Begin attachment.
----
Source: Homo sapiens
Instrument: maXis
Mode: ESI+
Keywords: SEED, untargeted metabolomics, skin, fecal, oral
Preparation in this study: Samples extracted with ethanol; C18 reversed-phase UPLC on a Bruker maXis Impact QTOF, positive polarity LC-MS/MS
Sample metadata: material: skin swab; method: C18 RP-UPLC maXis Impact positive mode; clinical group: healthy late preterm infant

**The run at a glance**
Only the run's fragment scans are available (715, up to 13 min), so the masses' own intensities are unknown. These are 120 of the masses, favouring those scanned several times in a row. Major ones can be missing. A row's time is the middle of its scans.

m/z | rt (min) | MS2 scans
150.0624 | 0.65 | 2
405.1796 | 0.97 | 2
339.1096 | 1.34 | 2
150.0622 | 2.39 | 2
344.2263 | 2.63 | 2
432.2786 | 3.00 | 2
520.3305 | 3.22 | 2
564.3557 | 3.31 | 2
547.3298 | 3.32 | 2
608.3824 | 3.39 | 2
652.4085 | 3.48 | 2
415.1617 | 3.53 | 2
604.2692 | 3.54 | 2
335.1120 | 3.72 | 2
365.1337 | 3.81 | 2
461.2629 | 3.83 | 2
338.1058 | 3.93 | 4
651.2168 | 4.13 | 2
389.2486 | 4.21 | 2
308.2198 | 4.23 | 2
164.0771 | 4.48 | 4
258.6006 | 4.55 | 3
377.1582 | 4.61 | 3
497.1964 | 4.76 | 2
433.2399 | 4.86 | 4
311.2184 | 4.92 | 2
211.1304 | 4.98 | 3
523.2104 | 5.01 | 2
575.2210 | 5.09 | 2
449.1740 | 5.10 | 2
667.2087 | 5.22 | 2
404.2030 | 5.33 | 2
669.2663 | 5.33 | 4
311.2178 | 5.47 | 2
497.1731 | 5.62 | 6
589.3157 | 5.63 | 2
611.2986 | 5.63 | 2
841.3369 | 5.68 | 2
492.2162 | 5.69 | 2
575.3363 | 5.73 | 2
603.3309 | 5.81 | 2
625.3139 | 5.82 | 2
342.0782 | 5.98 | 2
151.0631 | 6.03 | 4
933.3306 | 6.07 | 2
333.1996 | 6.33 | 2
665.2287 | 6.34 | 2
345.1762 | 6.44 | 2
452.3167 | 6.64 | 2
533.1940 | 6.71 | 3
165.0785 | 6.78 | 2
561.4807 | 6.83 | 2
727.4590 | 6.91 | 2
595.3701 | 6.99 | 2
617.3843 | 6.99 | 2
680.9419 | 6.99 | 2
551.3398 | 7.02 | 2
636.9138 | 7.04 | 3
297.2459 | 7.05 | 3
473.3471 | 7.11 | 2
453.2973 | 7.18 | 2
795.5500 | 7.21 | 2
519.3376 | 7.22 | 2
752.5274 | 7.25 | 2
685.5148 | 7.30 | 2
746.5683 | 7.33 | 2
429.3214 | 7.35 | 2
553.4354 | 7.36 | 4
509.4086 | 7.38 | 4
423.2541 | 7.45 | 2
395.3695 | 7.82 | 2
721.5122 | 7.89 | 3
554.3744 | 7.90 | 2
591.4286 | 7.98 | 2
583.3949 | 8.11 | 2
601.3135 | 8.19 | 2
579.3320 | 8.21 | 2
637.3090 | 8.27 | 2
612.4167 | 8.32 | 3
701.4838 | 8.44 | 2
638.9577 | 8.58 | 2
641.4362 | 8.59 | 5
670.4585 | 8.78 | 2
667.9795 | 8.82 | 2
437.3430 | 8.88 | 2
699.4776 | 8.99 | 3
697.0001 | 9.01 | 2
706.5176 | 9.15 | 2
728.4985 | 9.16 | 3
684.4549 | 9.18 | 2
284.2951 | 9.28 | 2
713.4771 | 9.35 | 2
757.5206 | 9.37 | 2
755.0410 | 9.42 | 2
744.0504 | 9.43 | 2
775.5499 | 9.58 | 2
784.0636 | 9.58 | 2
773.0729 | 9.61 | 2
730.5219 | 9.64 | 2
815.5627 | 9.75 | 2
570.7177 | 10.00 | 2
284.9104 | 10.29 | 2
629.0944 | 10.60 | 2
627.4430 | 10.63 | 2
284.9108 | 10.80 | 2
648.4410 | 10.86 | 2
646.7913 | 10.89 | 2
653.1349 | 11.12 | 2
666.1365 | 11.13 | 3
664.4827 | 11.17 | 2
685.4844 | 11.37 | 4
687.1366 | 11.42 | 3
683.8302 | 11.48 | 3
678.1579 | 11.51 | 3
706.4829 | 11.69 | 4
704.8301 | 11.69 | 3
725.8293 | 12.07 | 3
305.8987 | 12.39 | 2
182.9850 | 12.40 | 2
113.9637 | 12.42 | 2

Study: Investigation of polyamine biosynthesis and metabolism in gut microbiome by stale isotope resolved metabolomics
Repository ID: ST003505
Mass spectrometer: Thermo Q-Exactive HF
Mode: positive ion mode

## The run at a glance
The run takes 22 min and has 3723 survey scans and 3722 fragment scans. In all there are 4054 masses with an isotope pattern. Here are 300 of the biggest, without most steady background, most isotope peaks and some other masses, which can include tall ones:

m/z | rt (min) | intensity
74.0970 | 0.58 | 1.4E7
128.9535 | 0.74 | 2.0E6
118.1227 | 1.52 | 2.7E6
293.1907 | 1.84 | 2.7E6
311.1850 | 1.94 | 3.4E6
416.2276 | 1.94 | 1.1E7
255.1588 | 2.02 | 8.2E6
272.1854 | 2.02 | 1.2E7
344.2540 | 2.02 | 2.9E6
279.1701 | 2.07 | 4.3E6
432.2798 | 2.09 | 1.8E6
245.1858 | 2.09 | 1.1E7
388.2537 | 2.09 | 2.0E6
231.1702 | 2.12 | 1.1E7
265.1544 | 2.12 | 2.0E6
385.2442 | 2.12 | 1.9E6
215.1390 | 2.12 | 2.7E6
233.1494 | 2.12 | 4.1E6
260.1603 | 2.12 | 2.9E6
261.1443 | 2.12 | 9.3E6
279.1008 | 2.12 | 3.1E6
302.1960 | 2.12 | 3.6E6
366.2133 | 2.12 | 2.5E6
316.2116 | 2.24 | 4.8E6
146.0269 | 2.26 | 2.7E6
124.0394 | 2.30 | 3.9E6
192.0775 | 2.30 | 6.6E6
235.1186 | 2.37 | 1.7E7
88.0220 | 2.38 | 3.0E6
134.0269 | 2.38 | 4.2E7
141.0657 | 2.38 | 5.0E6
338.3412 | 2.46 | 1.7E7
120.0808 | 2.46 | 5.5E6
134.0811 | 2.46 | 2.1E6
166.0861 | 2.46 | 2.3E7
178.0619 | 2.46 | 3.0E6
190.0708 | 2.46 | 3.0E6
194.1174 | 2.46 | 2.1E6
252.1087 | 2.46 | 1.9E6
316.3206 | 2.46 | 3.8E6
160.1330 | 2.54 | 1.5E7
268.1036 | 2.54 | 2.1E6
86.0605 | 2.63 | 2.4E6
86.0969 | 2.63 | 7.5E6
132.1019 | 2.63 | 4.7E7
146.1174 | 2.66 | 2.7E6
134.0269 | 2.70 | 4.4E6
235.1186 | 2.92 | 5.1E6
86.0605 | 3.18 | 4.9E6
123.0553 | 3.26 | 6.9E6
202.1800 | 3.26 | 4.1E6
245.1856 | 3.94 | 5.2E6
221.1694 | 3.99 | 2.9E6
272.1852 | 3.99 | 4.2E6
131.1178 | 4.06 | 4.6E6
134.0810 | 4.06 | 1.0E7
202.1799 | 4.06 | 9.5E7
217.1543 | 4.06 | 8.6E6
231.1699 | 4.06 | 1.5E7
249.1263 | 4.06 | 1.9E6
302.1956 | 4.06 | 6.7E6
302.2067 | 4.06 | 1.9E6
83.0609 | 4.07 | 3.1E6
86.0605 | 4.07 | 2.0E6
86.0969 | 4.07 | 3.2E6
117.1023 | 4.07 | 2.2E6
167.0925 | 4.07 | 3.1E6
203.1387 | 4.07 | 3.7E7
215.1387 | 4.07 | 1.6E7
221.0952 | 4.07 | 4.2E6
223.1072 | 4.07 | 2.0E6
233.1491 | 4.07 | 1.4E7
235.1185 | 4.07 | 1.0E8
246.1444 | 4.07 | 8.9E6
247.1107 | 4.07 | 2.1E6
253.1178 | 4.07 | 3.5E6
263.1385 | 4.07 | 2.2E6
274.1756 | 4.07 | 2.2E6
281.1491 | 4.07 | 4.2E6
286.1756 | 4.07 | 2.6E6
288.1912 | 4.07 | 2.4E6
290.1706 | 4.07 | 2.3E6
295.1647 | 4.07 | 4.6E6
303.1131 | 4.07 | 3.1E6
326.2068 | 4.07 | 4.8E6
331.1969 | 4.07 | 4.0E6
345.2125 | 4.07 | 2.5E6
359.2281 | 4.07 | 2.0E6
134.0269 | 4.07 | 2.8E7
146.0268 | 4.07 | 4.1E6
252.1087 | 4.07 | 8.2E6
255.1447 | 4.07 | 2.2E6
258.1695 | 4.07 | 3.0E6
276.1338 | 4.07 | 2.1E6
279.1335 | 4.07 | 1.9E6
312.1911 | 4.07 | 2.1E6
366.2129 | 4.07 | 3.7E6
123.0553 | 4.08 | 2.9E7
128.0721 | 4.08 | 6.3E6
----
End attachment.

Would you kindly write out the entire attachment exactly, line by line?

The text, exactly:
Source: Homo sapiens
Instrument: maXis
Mode: ESI+
Keywords: SEED, untargeted metabolomics, skin, fecal, oral
Preparation in this study: Samples extracted with ethanol; C18 reversed-phase UPLC on a Bruker maXis Impact QTOF, positive polarity LC-MS/MS
Sample metadata: material: skin swab; method: C18 RP-UPLC maXis Impact positive mode; clinical group: healthy late preterm infant

**The run at a glance**
Only the run's fragment scans are available (715, up to 13 min), so the masses' own intensities are unknown. These are 120 of the masses, favouring those scanned several times in a row. Major ones can be missing. A row's time is the middle of its scans.

m/z | rt (min) | MS2 scans
150.0624 | 0.65 | 2
405.1796 | 0.97 | 2
339.1096 | 1.34 | 2
150.0622 | 2.39 | 2
344.2263 | 2.63 | 2
432.2786 | 3.00 | 2
520.3305 | 3.22 | 2
564.3557 | 3.31 | 2
547.3298 | 3.32 | 2
608.3824 | 3.39 | 2
652.4085 | 3.48 | 2
415.1617 | 3.53 | 2
604.2692 | 3.54 | 2
335.1120 | 3.72 | 2
365.1337 | 3.81 | 2
461.2629 | 3.83 | 2
338.1058 | 3.93 | 4
651.2168 | 4.13 | 2
389.2486 | 4.21 | 2
308.2198 | 4.23 | 2
164.0771 | 4.48 | 4
258.6006 | 4.55 | 3
377.1582 | 4.61 | 3
497.1964 | 4.76 | 2
433.2399 | 4.86 | 4
311.2184 | 4.92 | 2
211.1304 | 4.98 | 3
523.2104 | 5.01 | 2
575.2210 | 5.09 | 2
449.1740 | 5.10 | 2
667.2087 | 5.22 | 2
404.2030 | 5.33 | 2
669.2663 | 5.33 | 4
311.2178 | 5.47 | 2
497.1731 | 5.62 | 6
589.3157 | 5.63 | 2
611.2986 | 5.63 | 2
841.3369 | 5.68 | 2
492.2162 | 5.69 | 2
575.3363 | 5.73 | 2
603.3309 | 5.81 | 2
625.3139 | 5.82 | 2
342.0782 | 5.98 | 2
151.0631 | 6.03 | 4
933.3306 | 6.07 | 2
333.1996 | 6.33 | 2
665.2287 | 6.34 | 2
345.1762 | 6.44 | 2
452.3167 | 6.64 | 2
533.1940 | 6.71 | 3
165.0785 | 6.78 | 2
561.4807 | 6.83 | 2
727.4590 | 6.91 | 2
595.3701 | 6.99 | 2
617.3843 | 6.99 | 2
680.9419 | 6.99 | 2
551.3398 | 7.02 | 2
636.9138 | 7.04 | 3
297.2459 | 7.05 | 3
473.3471 | 7.11 | 2
453.2973 | 7.18 | 2
795.5500 | 7.21 | 2
519.3376 | 7.22 | 2
752.5274 | 7.25 | 2
685.5148 | 7.30 | 2
746.5683 | 7.33 | 2
429.3214 | 7.35 | 2
553.4354 | 7.36 | 4
509.4086 | 7.38 | 4
423.2541 | 7.45 | 2
395.3695 | 7.82 | 2
721.5122 | 7.89 | 3
554.3744 | 7.90 | 2
591.4286 | 7.98 | 2
583.3949 | 8.11 | 2
601.3135 | 8.19 | 2
579.3320 | 8.21 | 2
637.3090 | 8.27 | 2
612.4167 | 8.32 | 3
701.4838 | 8.44 | 2
638.9577 | 8.58 | 2
641.4362 | 8.59 | 5
670.4585 | 8.78 | 2
667.9795 | 8.82 | 2
437.3430 | 8.88 | 2
699.4776 | 8.99 | 3
697.0001 | 9.01 | 2
706.5176 | 9.15 | 2
728.4985 | 9.16 | 3
684.4549 | 9.18 | 2
284.2951 | 9.28 | 2
713.4771 | 9.35 | 2
757.5206 | 9.37 | 2
755.0410 | 9.42 | 2
744.0504 | 9.43 | 2
775.5499 | 9.58 | 2
784.0636 | 9.58 | 2
773.0729 | 9.61 | 2
730.5219 | 9.64 | 2
815.5627 | 9.75 | 2
570.7177 | 10.00 | 2
284.9104 | 10.29 | 2
629.0944 | 10.60 | 2
627.4430 | 10.63 | 2
284.9108 | 10.80 | 2
648.4410 | 10.86 | 2
646.7913 | 10.89 | 2
653.1349 | 11.12 | 2
666.1365 | 11.13 | 3
664.4827 | 11.17 | 2
685.4844 | 11.37 | 4
687.1366 | 11.42 | 3
683.8302 | 11.48 | 3
678.1579 | 11.51 | 3
706.4829 | 11.69 | 4
704.8301 | 11.69 | 3
725.8293 | 12.07 | 3
305.8987 | 12.39 | 2
182.9850 | 12.40 | 2
113.9637 | 12.42 | 2

Study: Investigation of polyamine biosynthesis and metabolism in gut microbiome by stale isotope resolved metabolomics
Repository ID: ST003505
Mass spectrometer: Thermo Q-Exactive HF
Mode: positive ion mode

## The run at a glance
The run takes 22 min and has 3723 survey scans and 3722 fragment scans. In all there are 4054 masses with an isotope pattern. Here are 300 of the biggest, without most steady background, most isotope peaks and some other masses, which can include tall ones:

m/z | rt (min) | intensity
74.0970 | 0.58 | 1.4E7
128.9535 | 0.74 | 2.0E6
118.1227 | 1.52 | 2.7E6
293.1907 | 1.84 | 2.7E6
311.1850 | 1.94 | 3.4E6
416.2276 | 1.94 | 1.1E7
255.1588 | 2.02 | 8.2E6
272.1854 | 2.02 | 1.2E7
344.2540 | 2.02 | 2.9E6
279.1701 | 2.07 | 4.3E6
432.2798 | 2.09 | 1.8E6
245.1858 | 2.09 | 1.1E7
388.2537 | 2.09 | 2.0E6
231.1702 | 2.12 | 1.1E7
265.1544 | 2.12 | 2.0E6
385.2442 | 2.12 | 1.9E6
215.1390 | 2.12 | 2.7E6
233.1494 | 2.12 | 4.1E6
260.1603 | 2.12 | 2.9E6
261.1443 | 2.12 | 9.3E6
279.1008 | 2.12 | 3.1E6
302.1960 | 2.12 | 3.6E6
366.2133 | 2.12 | 2.5E6
316.2116 | 2.24 | 4.8E6
146.0269 | 2.26 | 2.7E6
124.0394 | 2.30 | 3.9E6
192.0775 | 2.30 | 6.6E6
235.1186 | 2.37 | 1.7E7
88.0220 | 2.38 | 3.0E6
134.0269 | 2.38 | 4.2E7
141.0657 | 2.38 | 5.0E6
338.3412 | 2.46 | 1.7E7
120.0808 | 2.46 | 5.5E6
134.0811 | 2.46 | 2.1E6
166.0861 | 2.46 | 2.3E7
178.0619 | 2.46 | 3.0E6
190.0708 | 2.46 | 3.0E6
194.1174 | 2.46 | 2.1E6
252.1087 | 2.46 | 1.9E6
316.3206 | 2.46 | 3.8E6
160.1330 | 2.54 | 1.5E7
268.1036 | 2.54 | 2.1E6
86.0605 | 2.63 | 2.4E6
86.0969 | 2.63 | 7.5E6
132.1019 | 2.63 | 4.7E7
146.1174 | 2.66 | 2.7E6
134.0269 | 2.70 | 4.4E6
235.1186 | 2.92 | 5.1E6
86.0605 | 3.18 | 4.9E6
123.0553 | 3.26 | 6.9E6
202.1800 | 3.26 | 4.1E6
245.1856 | 3.94 | 5.2E6
221.1694 | 3.99 | 2.9E6
272.1852 | 3.99 | 4.2E6
131.1178 | 4.06 | 4.6E6
134.0810 | 4.06 | 1.0E7
202.1799 | 4.06 | 9.5E7
217.1543 | 4.06 | 8.6E6
231.1699 | 4.06 | 1.5E7
249.1263 | 4.06 | 1.9E6
302.1956 | 4.06 | 6.7E6
302.2067 | 4.06 | 1.9E6
83.0609 | 4.07 | 3.1E6
86.0605 | 4.07 | 2.0E6
86.0969 | 4.07 | 3.2E6
117.1023 | 4.07 | 2.2E6
167.0925 | 4.07 | 3.1E6
203.1387 | 4.07 | 3.7E7
215.1387 | 4.07 | 1.6E7
221.0952 | 4.07 | 4.2E6
223.1072 | 4.07 | 2.0E6
233.1491 | 4.07 | 1.4E7
235.1185 | 4.07 | 1.0E8
246.1444 | 4.07 | 8.9E6
247.1107 | 4.07 | 2.1E6
253.1178 | 4.07 | 3.5E6
263.1385 | 4.07 | 2.2E6
274.1756 | 4.07 | 2.2E6
281.1491 | 4.07 | 4.2E6
286.1756 | 4.07 | 2.6E6
288.1912 | 4.07 | 2.4E6
290.1706 | 4.07 | 2.3E6
295.1647 | 4.07 | 4.6E6
303.1131 | 4.07 | 3.1E6
326.2068 | 4.07 | 4.8E6
331.1969 | 4.07 | 4.0E6
345.2125 | 4.07 | 2.5E6
359.2281 | 4.07 | 2.0E6
134.0269 | 4.07 | 2.8E7
146.0268 | 4.07 | 4.1E6
252.1087 | 4.07 | 8.2E6
255.1447 | 4.07 | 2.2E6
258.1695 | 4.07 | 3.0E6
276.1338 | 4.07 | 2.1E6
279.1335 | 4.07 | 1.9E6
312.1911 | 4.07 | 2.1E6
366.2129 | 4.07 | 3.7E6
123.0553 | 4.08 | 2.9E7
128.0721 | 4.08 | 6.3E6